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Pressure Enthalpy without Tears. Presented by Eugene Silberstein Suffolk County Community College. HVAC EXCELLENCE EDUCATORS CONFERENCE Imperial Palace, Las Vegas, Nevada March 8-10, 2009. If we change the way we look at things, the things we look at change. LINES OF CONSTANT ENTHALPY.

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## Pressure Enthalpy without Tears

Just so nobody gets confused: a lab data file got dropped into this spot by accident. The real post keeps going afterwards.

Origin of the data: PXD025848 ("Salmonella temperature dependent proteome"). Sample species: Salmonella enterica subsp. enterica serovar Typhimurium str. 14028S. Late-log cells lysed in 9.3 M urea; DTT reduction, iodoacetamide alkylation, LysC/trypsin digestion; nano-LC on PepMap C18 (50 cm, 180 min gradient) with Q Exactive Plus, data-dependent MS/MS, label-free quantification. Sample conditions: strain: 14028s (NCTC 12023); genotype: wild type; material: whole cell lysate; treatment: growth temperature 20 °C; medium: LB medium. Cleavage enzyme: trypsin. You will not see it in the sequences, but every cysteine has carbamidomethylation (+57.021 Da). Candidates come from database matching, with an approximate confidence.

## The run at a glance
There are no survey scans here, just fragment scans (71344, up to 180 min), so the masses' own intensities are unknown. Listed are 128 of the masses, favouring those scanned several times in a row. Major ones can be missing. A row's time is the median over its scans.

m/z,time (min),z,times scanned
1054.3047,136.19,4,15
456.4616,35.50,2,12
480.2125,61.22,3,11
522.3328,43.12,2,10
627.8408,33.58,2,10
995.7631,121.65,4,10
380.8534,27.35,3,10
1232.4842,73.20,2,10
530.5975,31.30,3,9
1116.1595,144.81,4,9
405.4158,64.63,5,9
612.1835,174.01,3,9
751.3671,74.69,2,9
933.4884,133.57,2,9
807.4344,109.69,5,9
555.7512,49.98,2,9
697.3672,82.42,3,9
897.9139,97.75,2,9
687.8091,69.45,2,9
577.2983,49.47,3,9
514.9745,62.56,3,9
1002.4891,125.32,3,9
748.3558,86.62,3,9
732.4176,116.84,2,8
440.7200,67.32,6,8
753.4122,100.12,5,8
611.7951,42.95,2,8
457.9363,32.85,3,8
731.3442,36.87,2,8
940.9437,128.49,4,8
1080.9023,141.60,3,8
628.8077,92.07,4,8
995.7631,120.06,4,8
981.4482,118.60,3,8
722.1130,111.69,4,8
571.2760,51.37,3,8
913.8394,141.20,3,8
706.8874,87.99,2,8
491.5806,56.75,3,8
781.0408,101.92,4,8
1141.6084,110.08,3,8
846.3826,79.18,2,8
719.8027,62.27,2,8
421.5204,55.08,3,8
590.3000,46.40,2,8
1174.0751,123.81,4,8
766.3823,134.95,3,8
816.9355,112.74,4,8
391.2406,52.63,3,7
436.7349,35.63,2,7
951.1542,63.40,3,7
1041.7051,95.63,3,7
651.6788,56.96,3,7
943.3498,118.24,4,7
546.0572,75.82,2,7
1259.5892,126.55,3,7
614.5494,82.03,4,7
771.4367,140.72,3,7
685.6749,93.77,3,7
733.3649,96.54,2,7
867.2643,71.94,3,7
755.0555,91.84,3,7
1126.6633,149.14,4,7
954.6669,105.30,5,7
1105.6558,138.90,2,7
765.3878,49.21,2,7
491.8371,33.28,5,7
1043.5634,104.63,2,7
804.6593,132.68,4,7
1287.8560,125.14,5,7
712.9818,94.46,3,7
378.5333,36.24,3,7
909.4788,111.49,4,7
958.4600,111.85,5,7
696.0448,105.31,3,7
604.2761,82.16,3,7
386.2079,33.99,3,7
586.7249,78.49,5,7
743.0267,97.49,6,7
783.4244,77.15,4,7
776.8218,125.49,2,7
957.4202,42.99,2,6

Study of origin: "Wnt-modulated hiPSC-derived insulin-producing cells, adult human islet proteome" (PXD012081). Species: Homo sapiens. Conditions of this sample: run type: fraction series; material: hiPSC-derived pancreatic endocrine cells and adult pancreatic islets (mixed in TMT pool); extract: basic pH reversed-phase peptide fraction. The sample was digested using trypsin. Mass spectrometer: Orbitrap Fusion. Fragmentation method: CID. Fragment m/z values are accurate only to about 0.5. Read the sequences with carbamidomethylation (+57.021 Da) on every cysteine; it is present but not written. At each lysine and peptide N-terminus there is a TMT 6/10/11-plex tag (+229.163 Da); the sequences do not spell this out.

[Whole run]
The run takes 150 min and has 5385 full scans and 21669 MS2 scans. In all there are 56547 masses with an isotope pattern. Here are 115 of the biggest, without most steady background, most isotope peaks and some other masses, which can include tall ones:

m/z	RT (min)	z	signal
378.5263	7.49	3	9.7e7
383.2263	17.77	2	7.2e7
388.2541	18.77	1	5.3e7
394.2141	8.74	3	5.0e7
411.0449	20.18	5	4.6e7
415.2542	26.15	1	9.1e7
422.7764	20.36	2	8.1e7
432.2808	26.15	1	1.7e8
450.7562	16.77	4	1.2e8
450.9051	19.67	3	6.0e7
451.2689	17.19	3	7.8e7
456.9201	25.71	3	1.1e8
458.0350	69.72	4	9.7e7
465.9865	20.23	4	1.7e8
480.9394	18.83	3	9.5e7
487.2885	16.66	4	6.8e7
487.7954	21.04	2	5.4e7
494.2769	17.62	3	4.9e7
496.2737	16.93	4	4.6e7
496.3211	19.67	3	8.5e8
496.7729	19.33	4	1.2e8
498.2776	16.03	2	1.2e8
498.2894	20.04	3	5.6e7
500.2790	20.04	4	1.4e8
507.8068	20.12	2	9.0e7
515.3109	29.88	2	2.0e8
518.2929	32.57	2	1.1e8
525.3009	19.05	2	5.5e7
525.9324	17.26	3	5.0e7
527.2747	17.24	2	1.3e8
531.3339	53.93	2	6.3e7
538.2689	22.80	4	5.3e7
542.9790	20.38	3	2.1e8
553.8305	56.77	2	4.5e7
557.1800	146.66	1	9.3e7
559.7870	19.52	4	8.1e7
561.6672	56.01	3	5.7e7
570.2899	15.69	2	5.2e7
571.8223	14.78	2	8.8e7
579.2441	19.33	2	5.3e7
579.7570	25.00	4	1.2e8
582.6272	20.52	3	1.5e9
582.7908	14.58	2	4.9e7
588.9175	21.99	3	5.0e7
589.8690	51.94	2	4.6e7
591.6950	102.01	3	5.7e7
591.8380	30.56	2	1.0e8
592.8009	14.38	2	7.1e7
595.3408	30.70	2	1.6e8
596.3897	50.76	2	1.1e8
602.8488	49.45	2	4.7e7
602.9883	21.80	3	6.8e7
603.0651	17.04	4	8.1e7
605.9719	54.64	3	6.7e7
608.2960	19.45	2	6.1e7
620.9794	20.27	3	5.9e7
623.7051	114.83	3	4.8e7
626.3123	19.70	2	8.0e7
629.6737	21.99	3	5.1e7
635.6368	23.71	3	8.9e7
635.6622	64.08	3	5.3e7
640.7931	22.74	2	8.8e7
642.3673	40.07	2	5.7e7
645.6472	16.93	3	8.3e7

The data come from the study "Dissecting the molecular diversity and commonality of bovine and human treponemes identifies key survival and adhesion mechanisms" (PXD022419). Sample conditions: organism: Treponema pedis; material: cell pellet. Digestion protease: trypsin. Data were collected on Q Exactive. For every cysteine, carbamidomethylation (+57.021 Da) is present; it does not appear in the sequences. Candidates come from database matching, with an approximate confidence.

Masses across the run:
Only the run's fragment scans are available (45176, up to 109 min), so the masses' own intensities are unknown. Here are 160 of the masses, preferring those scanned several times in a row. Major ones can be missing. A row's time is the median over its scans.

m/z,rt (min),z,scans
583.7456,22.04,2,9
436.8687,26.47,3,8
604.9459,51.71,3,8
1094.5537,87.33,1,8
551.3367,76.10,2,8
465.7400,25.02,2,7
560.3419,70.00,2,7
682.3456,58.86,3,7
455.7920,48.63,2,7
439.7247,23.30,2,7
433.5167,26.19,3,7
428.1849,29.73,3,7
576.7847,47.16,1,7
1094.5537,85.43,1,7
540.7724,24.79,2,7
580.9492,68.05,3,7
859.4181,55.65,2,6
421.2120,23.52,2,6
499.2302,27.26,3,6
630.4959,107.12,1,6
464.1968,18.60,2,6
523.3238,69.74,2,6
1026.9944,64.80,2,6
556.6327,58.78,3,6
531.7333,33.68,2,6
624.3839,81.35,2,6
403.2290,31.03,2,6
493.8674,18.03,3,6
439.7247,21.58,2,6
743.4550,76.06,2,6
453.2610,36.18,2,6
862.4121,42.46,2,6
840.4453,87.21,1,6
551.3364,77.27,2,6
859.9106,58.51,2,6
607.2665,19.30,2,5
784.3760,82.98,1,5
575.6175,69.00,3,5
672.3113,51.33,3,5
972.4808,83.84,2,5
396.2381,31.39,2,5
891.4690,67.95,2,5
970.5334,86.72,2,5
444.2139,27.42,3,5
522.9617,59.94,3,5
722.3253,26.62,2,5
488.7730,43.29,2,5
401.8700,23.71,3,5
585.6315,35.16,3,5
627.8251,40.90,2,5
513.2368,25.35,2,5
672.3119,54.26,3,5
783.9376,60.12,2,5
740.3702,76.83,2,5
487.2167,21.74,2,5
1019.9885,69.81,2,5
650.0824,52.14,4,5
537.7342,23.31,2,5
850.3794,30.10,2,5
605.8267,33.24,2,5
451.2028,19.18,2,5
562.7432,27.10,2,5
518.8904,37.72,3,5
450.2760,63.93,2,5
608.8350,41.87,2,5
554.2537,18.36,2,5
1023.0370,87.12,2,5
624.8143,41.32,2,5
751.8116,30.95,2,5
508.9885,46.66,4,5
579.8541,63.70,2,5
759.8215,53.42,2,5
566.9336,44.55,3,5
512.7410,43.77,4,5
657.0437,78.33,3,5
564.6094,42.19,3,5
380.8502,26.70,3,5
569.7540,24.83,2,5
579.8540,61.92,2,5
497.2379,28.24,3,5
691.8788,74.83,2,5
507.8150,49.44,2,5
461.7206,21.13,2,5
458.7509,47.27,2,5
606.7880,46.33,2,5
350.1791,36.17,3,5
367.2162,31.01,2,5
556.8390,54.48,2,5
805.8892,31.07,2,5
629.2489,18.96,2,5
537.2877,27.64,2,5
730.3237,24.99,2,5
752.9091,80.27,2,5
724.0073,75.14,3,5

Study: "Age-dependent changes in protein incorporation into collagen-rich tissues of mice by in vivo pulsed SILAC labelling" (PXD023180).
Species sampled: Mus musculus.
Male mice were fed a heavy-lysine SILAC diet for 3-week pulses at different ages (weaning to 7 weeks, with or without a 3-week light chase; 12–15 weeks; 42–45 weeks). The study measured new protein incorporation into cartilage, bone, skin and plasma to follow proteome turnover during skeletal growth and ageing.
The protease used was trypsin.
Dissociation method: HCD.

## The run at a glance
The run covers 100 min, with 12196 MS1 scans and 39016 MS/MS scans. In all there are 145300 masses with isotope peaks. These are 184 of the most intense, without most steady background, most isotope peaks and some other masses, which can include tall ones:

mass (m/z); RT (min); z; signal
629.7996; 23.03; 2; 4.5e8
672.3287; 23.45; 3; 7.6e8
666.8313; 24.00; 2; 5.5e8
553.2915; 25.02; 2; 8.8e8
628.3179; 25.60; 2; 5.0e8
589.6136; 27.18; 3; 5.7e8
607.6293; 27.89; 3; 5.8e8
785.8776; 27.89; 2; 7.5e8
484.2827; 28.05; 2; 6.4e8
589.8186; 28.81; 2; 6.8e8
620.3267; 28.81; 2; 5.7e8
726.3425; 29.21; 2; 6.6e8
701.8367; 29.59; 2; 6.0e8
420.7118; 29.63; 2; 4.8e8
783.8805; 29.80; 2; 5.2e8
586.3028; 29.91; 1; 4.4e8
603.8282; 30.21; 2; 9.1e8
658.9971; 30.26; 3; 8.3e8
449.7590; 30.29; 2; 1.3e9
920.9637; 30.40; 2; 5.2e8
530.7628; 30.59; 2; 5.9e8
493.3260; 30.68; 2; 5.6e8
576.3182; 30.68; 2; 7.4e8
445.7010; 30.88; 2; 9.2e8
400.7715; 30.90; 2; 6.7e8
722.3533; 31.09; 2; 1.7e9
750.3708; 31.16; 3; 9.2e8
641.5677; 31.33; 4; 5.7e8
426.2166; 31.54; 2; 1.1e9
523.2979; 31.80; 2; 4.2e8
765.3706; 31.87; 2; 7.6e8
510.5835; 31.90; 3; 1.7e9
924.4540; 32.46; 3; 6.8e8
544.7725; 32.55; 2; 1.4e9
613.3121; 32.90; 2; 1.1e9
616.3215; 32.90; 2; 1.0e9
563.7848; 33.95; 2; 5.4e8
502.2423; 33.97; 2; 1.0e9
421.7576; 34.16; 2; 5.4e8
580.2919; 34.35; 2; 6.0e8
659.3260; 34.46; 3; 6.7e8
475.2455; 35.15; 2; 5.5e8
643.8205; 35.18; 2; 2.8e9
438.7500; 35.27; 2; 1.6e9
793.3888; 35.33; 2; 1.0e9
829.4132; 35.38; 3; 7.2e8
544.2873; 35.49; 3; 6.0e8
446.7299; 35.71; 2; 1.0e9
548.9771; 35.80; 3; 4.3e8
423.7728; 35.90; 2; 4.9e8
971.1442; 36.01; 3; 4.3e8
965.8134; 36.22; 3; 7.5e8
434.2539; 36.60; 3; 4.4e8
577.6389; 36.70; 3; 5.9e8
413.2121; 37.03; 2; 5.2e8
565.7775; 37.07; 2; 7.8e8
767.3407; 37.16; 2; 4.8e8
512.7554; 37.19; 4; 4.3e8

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**Pressure Enthalpy**without Tears Presented by Eugene Silberstein Suffolk County Community College HVAC EXCELLENCE EDUCATORS CONFERENCE Imperial Palace, Las Vegas, Nevada March 8-10, 2009**If we change the way we look at things, the things we look**at change**LINES OF CONSTANT ENTHALPY**LINES OF CONSTANT PRESSURE Pressure (psia) PRESSURE DROPS PRESSURE RISES HEAT CONTENT DECREASES HEAT CONTENT INCREASES Heat Content Btu/lb**Pressure**(psia) SATURATION CURVE Heat Content Btu/lb Btu/lb**THE SATURATION CURVE**• Under the curve, the refrigerant follows the pressure-temperature relationship • The left side of the saturation curve represents 100% liquid • The right side of the saturation curve represents 100% vapor • For non-blended refrigerants, one pressure corresponds to one temperature**Pressure**(psia) LINES OF CONSTANT TEMPERATURE Heat Content Btu/lb**Pressure**(psia) LINES OF CONSTANT VOLUME (ft3/lb) Heat Content Btu/lb**Pressure**(psia) LINES OF CONSTANT ENTROPY Heat Content Btu/lb**Pressure**(psia) LINES OF CONSTANT QUALITY Heat Content Btu/lb**PUT IT ALL TOGETHER…**Pressure (psia) Heat Content Btu/lb**Pressure-Enthalpy (p-h) Diagram for R-12 (Simplified)**Pressure (psia) 160°F 140°F 221 120°F 172 100°F 132 80°F 99 60°F 72 40°F 52 20°F 36 0°F 24 12 2025 31 35 8 8 8 8 8 9 9 9 9 9 1 1 1 1 1 0 2 4 6 8 0 2 4 6 8 0 0 0 0 0 Enthalpy in btu/lb (Heat Content) 0 2 4 6 8**Pressure-Enthalpy (p-h) Diagram for R-22 (Simplified)**Pressure (psia) 160°F 140°F 352 120°F 275 100°F 211 80°F 159 60°F 117 40°F 84 20°F 58 0°F 39 15 24 31 40 46 110 112 119 123 Enthalpy in btu/lb (Heat Content)**Liquid**Vapor High Pressure High Temperature High Pressure High Temperature Low Pressure Low Temperature Low Pressure Low Temperature Liquid Vapor CONDENSER METERING DEVICE COMPRESSOR EVAPORATOR**Subcooled Liquid**Saturated Refrigerant Superheated Vapor CONDENSER METERING DEVICE COMPRESSOR EVAPORATOR**Pressure**Subcooled Region Superheated Region Saturated Region Heat Content**Pressure**Heat Content**Pressure**(psia) Heat Content Btu/lb**Height Above Saturation**Saturation VAPOR LIQUID**Saturation**VAPOR LIQUID Distance Below Saturation**Pressure**(psia) Heat Content Btu/lb**PUT IT ALL TOGETHER…**Pressure (psia) A E B C D Heat Content Btu/lb**PUT IT ALL TOGETHER…**Pressure (psia) A A E E B B C C D D Heat Content Btu/lb E to A: CONDENSER (Including discharge and liquid line) A to B: METERING DEVICE B to C: EVAPORATOR C to D: SUCTION LINE D to E: COMPRESSOR**A**E D NET REFRIGERATION EFFECT The portion of the system that provides the desired cooling or conditioning of the space or products being treated. B C**NET REFRIGERATION EFFECT**• The larger the NRE, the greater the heat transfer rate per pound of refrigerant circulated • NRE is in the units of btu/lb • Cooling effect can be increased by increasing the NRE or by increasing the mass flow rate • The cooling effect can be decreased by decreasing the NRE or by decreasing the rate of refrigerant circulation through the system**NRE Example**• Heat Content at point B = 35 btu/lb • Heat Content at point C = 85 btu/lb • NRE = C – B = 85 btu/lb – 35 btu/lb NRE = 50 btu/lb • Each pound of refrigerant can therefore hold 50 btu of heat energy • How many btu does it take to make 1 ton?**How Many btu = 1 Ton?**• 12,000 btu/hour = 1 Ton = 200 btu/min • From the previous example, how many lb/min do we have to move through the system to get 1 ton? • 200 btu/min/ton ÷ 50 btu/lb = 4 lb/min • We must circulate 4 pounds of refrigerant through the system every minute to obtain one ton of refrigeration • Mass Flow Rate Per Ton**NRE and MFR/ton**• The NRE determines the number of btu that a pound of refrigerant can hold • The larger the NRE the more btu can be held by the pound of refrigerant • As the NRE increases, the MFR/ton decreases • As the NRE decreases, the MFR/ton increases • NRE = Heat content at C – Heat content at B • MFR/ton = 200 ÷ NRE • Cool, huh?**A**E B D THE SUCTION LINE The line that connects the outlet of the evaporator to the inlet of the compressor. This line is field installed on split-type air conditioning systems. C**SUCTION LINE**• The suction line should be as short as possible • The amount of heat introduced to the system through the suction line should be minimized • Damaged suction line insulation increases the amount of heat added to the system and decreases the system’s operating efficiency • Never remove suction line insulation without replacing • Seal the point where insulation sections meet**A**E E B D D C**A**E B C D HEAT OF COMPRESSION The quantity, in btu/lb that represents the amount of heat that is added to the refrigerant during the compression process.**HEAT OF COMPRESSION (HOC)**• The HOC indicates the amount of heat added to a pound of refrigerant during compression • As the pressure of the refrigerant increases, the heat content of the refrigerant increases as well • Heat gets concentrated in the compressor • As HOC increases, efficiency decreases • As HOC decreases, efficiency increases • HOC = Heat content at E – Heat content at D**A**E B C D TOTAL HEAT OF REJECTION The quantity, in btu/lb that represents the amount of heat that is removed from the system. THOR includes the discharge line, condenser and liquid line.**TOTAL HEAT OF REJECTION (THOR)**• THOR indicates the total amount of heat rejected from a system • Refrigerant (hot gas) desuperheats when it leaves the compressor (sensible heat transfer) • Once the refrigerant has cooled down to the condensing temperature, a change of state begins to occur (latent heat transfer) • After condensing, refrigerant subcools • THOR = Heat content at E – Heat content at A • THOR = NRE + HOC**SUBCOOLING & FLASH GAS**• Subcooling is a good thing, right? • Flash gas is a good thing, right? • Are flash gas and subcooling related? • How can we tell? • Stay tuned...**A**E B C D HIGH SUBCOOLING.... (Only a slight Exaggeration) What happened to the amount of flash gas?**A**E B C D LARGE AMOUNT OF FLASH GAS.... (Only a slight Exaggeration) What happened to the subcooling?**SUBCOOLING & FLASH GAS**• Subcooling and flash gas are inversely related to each other • As the amount of subcooling increases, the percentage of flash gas decreases • As the percentage of flash gas increases, the amount of subcooling decreases**A**E High-side pressure Low-side pressure B C D COMPRESSION RATIO Determined by dividing the high side pressure (psia) by the low side pressure (psia)**COMPRESSION RATIO**• Represents the ratio of the high side pressure to the low side pressure • Directly related to the amount of work done by the compressor to accomplish the compression process • The larger the compression ratio, the larger the HOC and the lower the system MFR • The larger the HOC, the lower the efficiency • Absolute pressures must be used**ABSOLUTE PRESSURE**• Absolute pressure = Gauge pressure + 14.7 • Round off to 15, for ease of calculation • Example 1 • High side pressure (psig) = 225 psig • High side pressure (psia) = 225 + 15 = 240 psia • Low side pressure (psig) = 65 psig • Low side pressure (psia) = 65 + 15 = 80 psia • Compression ratio = 240 psia ÷ 80 psia = 3:1**Low Side Pressure in a Vacuum?**• First, convert the low side vacuum pressure in inches of mercury to psia • Use the following formula (30” Hg – vacuum reading) ÷ 2 • Example • High side pressure = 245 psig • High side pressure (psia) = 245 + 15 = 260 psia • Low side pressure = 4”Hg • Low side (psia) = (30”hg – 4”Hg) ÷ 2 = 13 psia • Compression ratio = 260 ÷ 13 = 20:1**90th Floor**2 Lawyers + 1 Tammy = Wasted Time 2nd Floor